Sacramento black pastor to Trump: You’ve ‘given us a new hope.’ Now he faces a backlash

A prominent pastor from a North Sacramento church was among a group of black religious leaders who met with President Donald Trump this week at the White House.

Phillip Goudeaux of Calvary Christian Center on Del Paso Boulevard was among more than a dozen black religious leaders who sat down with Trump on Wednesday at a meeting that the White House said was organized to share ideas about prison reform and criminal justice.

Goudeaux and other participants now face a backlash for meeting with a president whose policies some argue have hurt poor people and African Americans.

At the event, the pastors widely praised Trump, with one participant calling him “the most pro-black president we’ve had in our lifetime,” according to a transcript of the meeting provided by the White House.

“This president actually wants to prove something to our community,” said Pastor Darrell Scott of Cleveland Heights, Ohio. “The last president didn’t feel like he had to,” Scott said of Barack Obama. “He felt like he didn’t have to prove it. He got a pass.”

Trump talked briefly at the beginning of the meeting about his administration’s efforts at creating jobs, investing in distressed communities and helping former prisoners find work. Then he asked each pastor to speak.

Goudeaux’s remarks were brief. According to the transcript, he thanked the president for restoring “hope” to his constituents.

“Please don’t give up on California and Sacramento,” he said. “I’m right in the capital there, and we’re working in every area to try to make a difference in people’s lives.

“So, I guess the greatest word I can say for you, Mr. President, is that you have given this country expectations, given us a new hope, a new excitement to believe that things are getting better and are going to get better. And we appreciate that leadership, your tenacity to keep pushing in against all the opposition that comes against you. Thank you so much.”

Efforts to reach Goudeaux on Thursday were unsuccessful.

This spring, Goudeaux was a spiritual adviser to the family of Stephon Clark after Clark was shot dead by police officers in south Sacramento. Clark attended Calvary Christian as a child.

Goudeaux’s church also hosted the funeral for slain Grant High School football player Jaulon “JJ” Clavo in 2015.

Some leaders in Sacramento’s African American community lashed out at Goudeaux’s participation in the event on social media Thursday. They argued that by attending the event, he was endorsing Trump administration policies, which they said favor wealthy people and hurt minority communities.

Tre Borden, who works on urban revitalization projects in the Sacramento area, posted a photo of Goudeaux at the meeting on his Facebook page. He called the local pastor and other participants “shameless” and “contemptible” for taking part in the White House gathering.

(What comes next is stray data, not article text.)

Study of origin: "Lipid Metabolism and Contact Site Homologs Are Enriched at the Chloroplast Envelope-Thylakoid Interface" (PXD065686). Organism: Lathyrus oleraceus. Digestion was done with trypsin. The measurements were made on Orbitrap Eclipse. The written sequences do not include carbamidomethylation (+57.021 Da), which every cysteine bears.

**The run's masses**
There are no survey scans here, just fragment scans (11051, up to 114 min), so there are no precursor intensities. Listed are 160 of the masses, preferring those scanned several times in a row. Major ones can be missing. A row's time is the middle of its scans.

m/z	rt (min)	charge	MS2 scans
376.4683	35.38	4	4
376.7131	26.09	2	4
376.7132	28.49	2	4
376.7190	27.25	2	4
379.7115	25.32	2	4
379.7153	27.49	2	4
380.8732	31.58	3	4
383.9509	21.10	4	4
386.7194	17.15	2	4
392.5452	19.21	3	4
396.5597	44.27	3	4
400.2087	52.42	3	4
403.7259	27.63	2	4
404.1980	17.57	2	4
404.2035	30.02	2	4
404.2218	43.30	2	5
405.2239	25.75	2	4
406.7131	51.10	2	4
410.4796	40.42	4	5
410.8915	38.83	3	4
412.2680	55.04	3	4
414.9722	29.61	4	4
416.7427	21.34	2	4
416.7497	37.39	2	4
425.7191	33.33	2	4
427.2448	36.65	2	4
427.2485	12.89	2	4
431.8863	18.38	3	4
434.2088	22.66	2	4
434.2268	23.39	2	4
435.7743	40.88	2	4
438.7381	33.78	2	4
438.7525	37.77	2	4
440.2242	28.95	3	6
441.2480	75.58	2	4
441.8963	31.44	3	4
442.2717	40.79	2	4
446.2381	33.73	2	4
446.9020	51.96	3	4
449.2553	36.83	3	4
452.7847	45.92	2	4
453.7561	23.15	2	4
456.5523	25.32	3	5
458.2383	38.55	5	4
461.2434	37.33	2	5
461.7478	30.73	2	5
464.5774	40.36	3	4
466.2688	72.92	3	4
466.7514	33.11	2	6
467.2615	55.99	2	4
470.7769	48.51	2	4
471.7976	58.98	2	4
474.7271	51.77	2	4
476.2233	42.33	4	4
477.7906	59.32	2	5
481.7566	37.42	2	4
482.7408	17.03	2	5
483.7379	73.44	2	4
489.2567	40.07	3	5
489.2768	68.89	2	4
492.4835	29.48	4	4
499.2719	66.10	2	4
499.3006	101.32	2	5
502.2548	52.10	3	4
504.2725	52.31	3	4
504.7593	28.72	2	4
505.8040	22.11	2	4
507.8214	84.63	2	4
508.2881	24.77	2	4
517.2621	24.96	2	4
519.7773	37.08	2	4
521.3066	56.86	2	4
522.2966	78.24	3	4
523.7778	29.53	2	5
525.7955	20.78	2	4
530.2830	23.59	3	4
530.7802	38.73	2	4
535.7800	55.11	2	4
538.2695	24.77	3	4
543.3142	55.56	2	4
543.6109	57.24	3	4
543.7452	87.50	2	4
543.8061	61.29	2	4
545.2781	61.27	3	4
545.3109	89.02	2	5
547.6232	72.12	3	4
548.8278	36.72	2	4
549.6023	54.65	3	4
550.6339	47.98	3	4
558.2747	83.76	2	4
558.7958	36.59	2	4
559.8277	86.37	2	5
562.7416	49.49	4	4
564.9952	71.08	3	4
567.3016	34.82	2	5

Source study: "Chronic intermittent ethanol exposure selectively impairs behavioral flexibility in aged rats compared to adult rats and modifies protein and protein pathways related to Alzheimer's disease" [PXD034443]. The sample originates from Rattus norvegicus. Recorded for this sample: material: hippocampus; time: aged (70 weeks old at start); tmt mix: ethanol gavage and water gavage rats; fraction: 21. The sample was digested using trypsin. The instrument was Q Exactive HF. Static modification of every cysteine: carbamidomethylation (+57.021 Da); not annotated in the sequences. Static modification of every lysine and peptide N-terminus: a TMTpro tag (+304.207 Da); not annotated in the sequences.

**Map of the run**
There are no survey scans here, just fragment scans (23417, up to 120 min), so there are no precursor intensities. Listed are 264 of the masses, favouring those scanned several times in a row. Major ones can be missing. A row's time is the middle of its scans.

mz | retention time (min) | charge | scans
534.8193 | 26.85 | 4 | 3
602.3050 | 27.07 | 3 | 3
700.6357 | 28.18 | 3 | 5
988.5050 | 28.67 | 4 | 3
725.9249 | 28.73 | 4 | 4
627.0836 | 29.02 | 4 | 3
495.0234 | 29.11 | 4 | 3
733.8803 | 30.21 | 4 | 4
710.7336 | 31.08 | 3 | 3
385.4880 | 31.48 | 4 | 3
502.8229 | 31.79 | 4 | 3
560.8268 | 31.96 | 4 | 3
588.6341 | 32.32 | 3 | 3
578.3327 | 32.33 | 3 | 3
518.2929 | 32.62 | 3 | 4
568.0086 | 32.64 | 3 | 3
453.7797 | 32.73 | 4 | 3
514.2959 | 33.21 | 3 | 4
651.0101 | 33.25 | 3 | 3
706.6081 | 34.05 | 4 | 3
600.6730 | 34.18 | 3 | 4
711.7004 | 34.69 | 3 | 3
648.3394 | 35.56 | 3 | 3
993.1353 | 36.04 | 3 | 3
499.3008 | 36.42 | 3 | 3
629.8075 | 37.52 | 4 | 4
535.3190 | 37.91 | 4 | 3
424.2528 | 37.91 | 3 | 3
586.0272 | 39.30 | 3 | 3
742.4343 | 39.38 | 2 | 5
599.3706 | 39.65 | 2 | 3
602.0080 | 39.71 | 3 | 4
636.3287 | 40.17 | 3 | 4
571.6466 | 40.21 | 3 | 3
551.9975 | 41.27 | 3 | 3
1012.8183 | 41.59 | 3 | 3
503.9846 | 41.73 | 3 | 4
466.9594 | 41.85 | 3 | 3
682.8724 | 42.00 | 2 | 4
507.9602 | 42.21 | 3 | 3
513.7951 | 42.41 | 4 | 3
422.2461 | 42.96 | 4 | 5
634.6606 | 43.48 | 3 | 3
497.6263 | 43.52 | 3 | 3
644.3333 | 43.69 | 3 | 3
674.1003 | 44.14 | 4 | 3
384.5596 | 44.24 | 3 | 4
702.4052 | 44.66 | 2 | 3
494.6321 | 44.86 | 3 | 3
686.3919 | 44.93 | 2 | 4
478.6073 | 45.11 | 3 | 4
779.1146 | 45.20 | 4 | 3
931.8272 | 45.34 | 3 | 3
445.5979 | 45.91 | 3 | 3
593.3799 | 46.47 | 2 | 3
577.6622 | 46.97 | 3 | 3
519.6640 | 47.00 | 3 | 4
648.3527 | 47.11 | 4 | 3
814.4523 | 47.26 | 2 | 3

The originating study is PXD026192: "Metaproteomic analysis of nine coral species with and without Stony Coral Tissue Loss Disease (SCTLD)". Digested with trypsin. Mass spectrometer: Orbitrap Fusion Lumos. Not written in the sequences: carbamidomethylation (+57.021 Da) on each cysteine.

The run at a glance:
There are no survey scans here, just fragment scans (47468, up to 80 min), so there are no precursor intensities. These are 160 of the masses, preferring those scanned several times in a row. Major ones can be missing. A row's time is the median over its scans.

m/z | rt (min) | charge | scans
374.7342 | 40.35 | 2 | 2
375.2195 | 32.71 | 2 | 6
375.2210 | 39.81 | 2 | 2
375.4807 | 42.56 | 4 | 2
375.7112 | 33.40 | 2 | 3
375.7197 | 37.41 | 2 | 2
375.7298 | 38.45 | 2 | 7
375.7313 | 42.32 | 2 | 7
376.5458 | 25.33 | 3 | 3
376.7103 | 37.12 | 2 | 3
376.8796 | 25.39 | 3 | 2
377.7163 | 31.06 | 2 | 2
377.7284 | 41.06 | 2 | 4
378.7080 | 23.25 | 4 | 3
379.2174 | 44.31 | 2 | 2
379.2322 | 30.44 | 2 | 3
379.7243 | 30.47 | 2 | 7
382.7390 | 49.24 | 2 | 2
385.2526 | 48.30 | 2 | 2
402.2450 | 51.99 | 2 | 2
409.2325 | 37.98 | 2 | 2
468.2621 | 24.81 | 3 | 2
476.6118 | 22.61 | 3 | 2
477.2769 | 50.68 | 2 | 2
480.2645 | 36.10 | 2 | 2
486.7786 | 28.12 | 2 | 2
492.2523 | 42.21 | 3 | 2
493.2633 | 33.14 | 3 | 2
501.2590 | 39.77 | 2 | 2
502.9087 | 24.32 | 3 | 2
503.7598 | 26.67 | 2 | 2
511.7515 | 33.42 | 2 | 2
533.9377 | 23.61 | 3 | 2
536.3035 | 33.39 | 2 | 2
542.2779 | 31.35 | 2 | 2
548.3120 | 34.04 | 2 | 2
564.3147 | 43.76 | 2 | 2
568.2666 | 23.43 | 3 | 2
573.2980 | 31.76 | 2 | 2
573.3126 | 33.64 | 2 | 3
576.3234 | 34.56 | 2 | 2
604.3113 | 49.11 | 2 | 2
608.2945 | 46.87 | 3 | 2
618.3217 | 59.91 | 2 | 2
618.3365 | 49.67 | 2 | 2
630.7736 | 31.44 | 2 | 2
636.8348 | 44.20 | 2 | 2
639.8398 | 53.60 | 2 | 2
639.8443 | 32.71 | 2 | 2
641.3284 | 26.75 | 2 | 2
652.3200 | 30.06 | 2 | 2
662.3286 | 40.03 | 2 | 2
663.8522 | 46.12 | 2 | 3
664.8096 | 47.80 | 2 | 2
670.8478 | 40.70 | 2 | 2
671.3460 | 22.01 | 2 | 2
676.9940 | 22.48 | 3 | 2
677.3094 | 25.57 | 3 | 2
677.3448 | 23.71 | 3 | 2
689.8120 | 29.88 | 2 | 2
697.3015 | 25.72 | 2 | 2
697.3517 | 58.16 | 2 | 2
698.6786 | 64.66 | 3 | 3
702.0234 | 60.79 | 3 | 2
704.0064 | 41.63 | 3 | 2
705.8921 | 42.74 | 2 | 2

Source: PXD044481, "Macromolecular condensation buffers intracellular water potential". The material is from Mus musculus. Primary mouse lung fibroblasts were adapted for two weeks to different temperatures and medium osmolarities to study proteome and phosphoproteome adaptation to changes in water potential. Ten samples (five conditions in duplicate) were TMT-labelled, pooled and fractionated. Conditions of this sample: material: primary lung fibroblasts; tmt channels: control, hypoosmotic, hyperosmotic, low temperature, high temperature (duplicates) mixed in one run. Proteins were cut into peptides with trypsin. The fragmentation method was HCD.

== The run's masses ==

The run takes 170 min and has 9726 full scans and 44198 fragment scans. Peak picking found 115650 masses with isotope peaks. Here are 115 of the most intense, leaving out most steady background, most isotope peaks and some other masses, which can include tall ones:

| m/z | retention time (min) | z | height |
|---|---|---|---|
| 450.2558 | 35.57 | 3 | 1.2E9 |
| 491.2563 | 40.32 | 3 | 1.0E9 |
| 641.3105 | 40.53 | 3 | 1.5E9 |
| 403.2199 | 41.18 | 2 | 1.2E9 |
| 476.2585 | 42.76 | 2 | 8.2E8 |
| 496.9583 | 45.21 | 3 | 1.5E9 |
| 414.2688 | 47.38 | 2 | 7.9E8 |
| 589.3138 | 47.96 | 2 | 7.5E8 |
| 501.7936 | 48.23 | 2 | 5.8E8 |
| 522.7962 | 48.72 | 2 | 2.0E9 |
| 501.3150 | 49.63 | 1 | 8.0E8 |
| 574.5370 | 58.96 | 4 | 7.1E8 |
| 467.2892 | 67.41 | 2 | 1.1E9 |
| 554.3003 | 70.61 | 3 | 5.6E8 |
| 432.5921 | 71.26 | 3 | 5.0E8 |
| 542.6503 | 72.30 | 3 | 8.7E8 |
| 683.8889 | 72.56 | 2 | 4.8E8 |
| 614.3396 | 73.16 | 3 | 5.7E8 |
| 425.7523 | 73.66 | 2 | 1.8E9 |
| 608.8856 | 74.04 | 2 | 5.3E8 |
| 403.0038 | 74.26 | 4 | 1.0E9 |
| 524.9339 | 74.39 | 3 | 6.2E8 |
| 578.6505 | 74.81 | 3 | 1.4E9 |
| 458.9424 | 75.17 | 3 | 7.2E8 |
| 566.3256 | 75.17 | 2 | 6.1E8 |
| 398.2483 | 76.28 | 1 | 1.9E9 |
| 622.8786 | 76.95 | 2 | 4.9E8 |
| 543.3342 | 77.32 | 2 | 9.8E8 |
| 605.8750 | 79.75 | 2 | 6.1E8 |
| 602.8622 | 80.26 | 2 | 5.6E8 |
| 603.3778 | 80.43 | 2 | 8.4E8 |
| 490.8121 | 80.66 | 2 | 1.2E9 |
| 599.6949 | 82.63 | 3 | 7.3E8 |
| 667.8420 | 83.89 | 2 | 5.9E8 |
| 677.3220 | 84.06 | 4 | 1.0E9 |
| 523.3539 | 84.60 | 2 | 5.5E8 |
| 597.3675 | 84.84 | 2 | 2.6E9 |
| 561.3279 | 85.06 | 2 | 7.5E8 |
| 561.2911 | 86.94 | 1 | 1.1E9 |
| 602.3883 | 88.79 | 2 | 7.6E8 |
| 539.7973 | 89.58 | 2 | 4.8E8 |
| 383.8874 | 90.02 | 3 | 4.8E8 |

In an interview, Borden said he attended Calvary Christian Center as a child.

“The majority of people in Phillip Goudeaux’s Del Paso congregation are poor and black,” he said. “For him or any other black religious leader to align himself with Trump and his policies in this day and age is extremely distressing and hypocritical. How can he possibly think our current president is helping people who are on the margins of society?”

Other pastors who participated in the meeting also seem to be facing criticism.

South Carolina pastor John Gray, on his church’s Facebook page, said he vacillated about attending.

“My wife told me ‘If you go, no one will hear what you say. They won’t understand why you’re there. And any good that could come out of it will get lost in translation.’ Wise words from a loving, discerning wife,” he wrote.

After praying about it, he said, he decided to go.

“This post is in no way attempting to invalidate the visceral reaction of those who can’t imagine why I would be in the room,” Gray wrote. “The question becomes who did Jesus turn away from? This said, I went to this meeting to listen. And I do pray for comprehensive prison reform so people can have the second chance they need.”

Nikki Whitfield, another Sacramento social activist and former member of Calvary Christian, weighed in on Goudeaux’s participation on her Facebook page. Dozens of her friends joined in the conversation.

In an interview, Whitfield called Goudeaux a charismatic pastor who “loves people,” and whose “passion is true.”

“But as a leader in the black community and a pastor to impoverished people,” she said, “it is unacceptable for him to sit at that table” and praise a president who “over and over again has aligned himself with racists and Nazis” and has shown little compassion for underprivileged people.

Goudeaux, Whitfield said, “has had an amazing ministry, and he’s done good things. But I’ve lost whatever smidgen of respect that I had for him. I’m disgusted.”